ABOUT THE AUTHOR

Carly Putnam joined OK Policy in January of 2014. She previously worked as an OK Policy intern. A Kansas City native, Carly graduated from the University of Tulsa in December 2013 with a BA in Sociology and Women’s and Gender Studies. As a student, she was a participant in the National Education for Women (N.E.W.) Leadership Institute and interned with Planned Parenthood. She is graduate of the Oklahoma Center for Nonprofits Nonprofit Management Certification Program, the Oklahoma Developmental Disabilities Council’s Partners in Policymaking program, and The Mine, a social entrepreneurship fellowship in Tulsa. She previously served as board president for United Campus Ministry at the University of Tulsa. At OK Policy, Carly supervises policy staff and conducts research focusing on health care and the safety net.

8 thoughts on “Act quickly to stop harmful Medicaid changes

  1. Raising the copay amounts is absolutely the wrong thing to do.It benefits no one, and adds one more burden to those that are likely struggling financially already.I see no good reason to make the people of Oklahoma stretch their budgets even farther, when federal money is available to us.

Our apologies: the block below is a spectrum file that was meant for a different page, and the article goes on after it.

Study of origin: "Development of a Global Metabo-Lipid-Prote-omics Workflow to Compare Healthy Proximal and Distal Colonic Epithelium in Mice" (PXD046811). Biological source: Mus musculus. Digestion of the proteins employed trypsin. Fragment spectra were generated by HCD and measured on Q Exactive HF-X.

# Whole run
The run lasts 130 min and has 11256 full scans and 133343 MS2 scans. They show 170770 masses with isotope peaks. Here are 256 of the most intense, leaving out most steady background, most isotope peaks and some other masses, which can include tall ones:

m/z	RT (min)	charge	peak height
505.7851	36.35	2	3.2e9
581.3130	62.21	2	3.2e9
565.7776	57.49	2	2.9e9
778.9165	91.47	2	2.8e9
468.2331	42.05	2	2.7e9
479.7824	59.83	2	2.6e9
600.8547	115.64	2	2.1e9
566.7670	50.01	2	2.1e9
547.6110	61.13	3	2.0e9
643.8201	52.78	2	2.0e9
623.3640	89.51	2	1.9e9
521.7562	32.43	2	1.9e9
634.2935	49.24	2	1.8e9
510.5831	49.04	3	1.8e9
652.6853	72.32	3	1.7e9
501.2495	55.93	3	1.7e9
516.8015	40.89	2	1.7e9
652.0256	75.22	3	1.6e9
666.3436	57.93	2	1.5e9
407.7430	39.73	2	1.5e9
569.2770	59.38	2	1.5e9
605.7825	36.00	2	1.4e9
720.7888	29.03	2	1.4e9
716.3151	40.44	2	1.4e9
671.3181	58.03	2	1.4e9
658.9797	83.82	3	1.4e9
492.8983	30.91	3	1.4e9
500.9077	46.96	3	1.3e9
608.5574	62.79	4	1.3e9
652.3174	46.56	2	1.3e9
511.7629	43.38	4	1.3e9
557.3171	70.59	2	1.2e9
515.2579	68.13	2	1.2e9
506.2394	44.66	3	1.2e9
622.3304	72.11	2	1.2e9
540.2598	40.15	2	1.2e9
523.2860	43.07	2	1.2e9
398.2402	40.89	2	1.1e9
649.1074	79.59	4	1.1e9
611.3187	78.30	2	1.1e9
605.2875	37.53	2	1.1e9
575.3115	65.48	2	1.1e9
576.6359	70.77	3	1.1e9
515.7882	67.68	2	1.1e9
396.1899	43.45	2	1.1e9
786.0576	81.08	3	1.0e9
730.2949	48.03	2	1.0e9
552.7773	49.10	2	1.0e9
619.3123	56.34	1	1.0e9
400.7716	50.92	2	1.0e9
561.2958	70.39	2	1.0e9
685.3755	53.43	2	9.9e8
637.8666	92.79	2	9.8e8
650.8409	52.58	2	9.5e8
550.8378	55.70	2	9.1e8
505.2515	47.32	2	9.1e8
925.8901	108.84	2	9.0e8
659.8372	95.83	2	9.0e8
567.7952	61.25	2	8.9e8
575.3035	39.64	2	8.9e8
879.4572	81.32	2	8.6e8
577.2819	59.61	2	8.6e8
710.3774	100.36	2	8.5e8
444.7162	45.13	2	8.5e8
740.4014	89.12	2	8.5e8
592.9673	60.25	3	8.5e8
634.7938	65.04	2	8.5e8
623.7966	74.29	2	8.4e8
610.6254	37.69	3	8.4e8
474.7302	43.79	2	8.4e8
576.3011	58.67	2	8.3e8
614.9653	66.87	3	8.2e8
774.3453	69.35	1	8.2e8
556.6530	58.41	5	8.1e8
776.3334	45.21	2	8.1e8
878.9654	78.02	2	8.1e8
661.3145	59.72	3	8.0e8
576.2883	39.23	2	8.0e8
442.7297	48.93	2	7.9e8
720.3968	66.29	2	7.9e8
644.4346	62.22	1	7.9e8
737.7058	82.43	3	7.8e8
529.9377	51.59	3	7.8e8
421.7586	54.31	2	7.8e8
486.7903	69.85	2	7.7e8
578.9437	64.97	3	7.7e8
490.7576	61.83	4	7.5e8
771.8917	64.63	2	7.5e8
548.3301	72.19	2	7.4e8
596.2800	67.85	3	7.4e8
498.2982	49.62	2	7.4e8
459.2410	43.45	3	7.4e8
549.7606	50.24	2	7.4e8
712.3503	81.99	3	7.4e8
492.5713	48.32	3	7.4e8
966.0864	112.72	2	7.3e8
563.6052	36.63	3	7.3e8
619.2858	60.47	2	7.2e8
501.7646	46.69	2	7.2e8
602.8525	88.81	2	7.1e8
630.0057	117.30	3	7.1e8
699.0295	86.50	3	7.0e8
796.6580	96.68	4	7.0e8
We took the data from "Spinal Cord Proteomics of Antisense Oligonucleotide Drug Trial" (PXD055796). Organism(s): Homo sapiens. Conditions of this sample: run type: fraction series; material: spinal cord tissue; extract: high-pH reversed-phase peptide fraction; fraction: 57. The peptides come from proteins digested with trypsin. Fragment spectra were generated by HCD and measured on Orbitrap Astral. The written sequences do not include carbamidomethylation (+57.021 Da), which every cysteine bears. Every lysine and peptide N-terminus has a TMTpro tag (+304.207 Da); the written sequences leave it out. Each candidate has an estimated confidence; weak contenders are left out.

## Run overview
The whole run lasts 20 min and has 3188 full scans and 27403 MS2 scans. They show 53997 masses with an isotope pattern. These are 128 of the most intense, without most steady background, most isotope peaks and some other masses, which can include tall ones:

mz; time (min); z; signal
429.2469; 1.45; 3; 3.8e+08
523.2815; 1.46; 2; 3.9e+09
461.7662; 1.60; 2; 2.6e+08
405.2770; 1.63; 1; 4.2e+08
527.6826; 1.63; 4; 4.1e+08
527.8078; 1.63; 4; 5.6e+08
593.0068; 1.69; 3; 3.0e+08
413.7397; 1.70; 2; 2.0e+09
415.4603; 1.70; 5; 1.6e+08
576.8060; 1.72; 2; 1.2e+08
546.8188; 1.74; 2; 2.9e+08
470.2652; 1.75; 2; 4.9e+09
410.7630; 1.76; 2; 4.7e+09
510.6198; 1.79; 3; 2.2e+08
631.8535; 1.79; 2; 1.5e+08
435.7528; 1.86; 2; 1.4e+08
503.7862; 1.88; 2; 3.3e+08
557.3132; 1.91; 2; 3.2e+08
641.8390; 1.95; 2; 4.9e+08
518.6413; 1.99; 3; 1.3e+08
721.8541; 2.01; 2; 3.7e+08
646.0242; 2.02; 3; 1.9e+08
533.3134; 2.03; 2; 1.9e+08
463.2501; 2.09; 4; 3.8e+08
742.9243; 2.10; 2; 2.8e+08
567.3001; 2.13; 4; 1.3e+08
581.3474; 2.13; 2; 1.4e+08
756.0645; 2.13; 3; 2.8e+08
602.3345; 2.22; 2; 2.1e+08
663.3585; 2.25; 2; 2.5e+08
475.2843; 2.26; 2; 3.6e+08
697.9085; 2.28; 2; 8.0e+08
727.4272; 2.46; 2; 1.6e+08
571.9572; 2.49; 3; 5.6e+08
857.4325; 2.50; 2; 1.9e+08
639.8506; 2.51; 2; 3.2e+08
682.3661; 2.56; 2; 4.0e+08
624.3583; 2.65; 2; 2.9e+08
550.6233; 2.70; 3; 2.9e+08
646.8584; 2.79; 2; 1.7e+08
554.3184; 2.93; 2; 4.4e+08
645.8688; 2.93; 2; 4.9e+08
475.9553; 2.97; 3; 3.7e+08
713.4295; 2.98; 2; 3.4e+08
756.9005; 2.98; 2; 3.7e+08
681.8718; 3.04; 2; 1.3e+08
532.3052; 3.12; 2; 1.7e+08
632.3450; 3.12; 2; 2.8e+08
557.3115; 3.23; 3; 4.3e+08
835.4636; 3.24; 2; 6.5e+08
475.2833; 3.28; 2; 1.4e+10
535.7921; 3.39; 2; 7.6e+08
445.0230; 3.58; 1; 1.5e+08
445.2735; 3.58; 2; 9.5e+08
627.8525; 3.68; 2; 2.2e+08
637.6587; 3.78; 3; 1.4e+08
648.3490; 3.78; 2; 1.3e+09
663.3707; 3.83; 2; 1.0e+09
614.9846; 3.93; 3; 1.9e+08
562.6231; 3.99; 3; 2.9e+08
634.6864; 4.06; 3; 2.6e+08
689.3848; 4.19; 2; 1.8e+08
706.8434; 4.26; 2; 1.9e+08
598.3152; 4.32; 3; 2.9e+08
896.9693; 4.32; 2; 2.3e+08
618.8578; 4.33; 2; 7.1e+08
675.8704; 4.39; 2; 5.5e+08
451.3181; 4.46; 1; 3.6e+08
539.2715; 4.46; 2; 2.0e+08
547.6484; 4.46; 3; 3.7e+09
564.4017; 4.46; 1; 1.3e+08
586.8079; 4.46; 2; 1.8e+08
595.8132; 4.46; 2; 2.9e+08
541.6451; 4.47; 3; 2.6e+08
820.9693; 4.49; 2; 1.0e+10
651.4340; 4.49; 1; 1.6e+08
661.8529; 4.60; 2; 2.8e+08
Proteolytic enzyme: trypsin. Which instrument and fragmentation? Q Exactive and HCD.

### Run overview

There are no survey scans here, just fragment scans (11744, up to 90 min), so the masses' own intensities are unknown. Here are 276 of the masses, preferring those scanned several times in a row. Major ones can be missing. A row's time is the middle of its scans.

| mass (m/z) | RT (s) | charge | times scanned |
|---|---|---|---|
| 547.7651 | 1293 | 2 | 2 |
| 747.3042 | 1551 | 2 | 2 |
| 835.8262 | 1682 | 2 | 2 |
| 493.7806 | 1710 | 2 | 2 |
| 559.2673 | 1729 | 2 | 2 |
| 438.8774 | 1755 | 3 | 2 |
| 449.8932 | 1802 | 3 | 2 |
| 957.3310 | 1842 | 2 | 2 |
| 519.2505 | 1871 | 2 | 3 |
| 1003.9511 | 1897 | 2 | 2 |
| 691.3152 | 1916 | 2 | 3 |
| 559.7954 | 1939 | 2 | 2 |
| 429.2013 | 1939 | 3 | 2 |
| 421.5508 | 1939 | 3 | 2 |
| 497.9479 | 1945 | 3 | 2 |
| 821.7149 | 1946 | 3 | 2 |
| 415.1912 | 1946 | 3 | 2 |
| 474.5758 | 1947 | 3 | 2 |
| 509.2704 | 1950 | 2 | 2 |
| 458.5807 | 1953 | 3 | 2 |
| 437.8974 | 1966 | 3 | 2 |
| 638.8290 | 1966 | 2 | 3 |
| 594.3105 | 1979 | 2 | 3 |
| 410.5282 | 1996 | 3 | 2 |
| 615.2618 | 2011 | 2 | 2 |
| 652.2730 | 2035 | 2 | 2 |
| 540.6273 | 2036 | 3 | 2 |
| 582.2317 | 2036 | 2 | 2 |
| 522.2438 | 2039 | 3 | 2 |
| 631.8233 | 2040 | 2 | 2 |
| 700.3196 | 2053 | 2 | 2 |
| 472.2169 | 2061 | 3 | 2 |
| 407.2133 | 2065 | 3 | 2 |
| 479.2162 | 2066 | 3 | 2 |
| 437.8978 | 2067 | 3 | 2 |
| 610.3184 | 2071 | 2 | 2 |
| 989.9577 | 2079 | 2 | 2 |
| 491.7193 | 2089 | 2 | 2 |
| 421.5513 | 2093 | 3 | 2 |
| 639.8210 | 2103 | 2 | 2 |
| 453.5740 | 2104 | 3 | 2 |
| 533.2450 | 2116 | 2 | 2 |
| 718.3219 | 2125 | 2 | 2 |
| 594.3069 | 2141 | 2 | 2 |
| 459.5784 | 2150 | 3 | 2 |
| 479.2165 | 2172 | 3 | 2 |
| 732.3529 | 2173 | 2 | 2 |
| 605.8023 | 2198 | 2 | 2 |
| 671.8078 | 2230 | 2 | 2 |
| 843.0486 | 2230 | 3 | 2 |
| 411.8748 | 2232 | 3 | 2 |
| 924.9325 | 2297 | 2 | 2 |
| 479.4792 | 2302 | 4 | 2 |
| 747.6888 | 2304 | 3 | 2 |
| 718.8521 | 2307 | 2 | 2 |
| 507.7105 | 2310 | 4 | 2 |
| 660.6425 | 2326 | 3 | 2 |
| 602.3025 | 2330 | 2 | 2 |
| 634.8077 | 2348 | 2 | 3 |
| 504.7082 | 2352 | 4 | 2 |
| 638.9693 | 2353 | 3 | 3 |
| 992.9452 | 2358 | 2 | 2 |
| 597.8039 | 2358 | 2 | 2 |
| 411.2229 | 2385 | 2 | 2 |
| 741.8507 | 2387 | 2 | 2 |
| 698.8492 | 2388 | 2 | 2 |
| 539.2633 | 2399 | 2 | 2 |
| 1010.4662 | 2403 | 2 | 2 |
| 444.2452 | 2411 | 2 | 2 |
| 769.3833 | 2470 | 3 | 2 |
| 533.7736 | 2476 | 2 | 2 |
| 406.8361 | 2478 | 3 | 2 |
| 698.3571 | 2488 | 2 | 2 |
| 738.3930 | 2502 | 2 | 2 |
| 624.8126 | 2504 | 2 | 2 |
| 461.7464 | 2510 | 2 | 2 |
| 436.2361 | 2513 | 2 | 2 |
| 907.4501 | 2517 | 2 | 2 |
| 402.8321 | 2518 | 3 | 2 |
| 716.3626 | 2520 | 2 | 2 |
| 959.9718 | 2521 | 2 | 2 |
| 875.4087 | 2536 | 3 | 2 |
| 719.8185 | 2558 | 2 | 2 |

2. Raising fees on our most vulnerable residents is cruel when federal funds are available that would prevent the shortfall! Mary Fallin needs to consider what life is like for Medicaid recipients & weigh the importance of that against the need for her to save political face or stroke her own ego. Doesn’t the Good Book say “pride goeth before a fall”?

  3. It is bad enough that Oklahoma legislators refused the Medicaid expansion money, which would have helped an additional 200,000 low-income people! But to actually be cutting the benefits of those who are receiving Medicaid already, in my opinion, is very morally offensive! How can Oklahoma sit back and not take the money which the state could very much use, just because of some ideological disagreements?! Please stop blocking healthcare and take the Medicaid expansion money to help the poor in our state, not to mention keeping hospitals from going out of business! Sincerely, Sue Wolf

  4. It’s time Oklahoma decided to do right by its citizens. Doing anything except accepting funds for Medicaid Expansion shows not o ly lack of concern, it is immoral, unethical, and inhumane. Hasn’t Oklahoma shown enough disdainI for its “least of these” under the guise of “fiscal responsibility?” We all pay the same federal taxes and aren’t receiving the federal aid we desperately need. Funny how Oklahoma has not backed away from accepting federal funds for other reasons. Time to do the right thing by our most precious people.

  5. I wrote and submitted my email this morning. Here’s a copy:

    First of all, Oklahoma NEEDS to accept federal funds to expand Medicaid. I know the response to that is the cost and that we can’t afford it.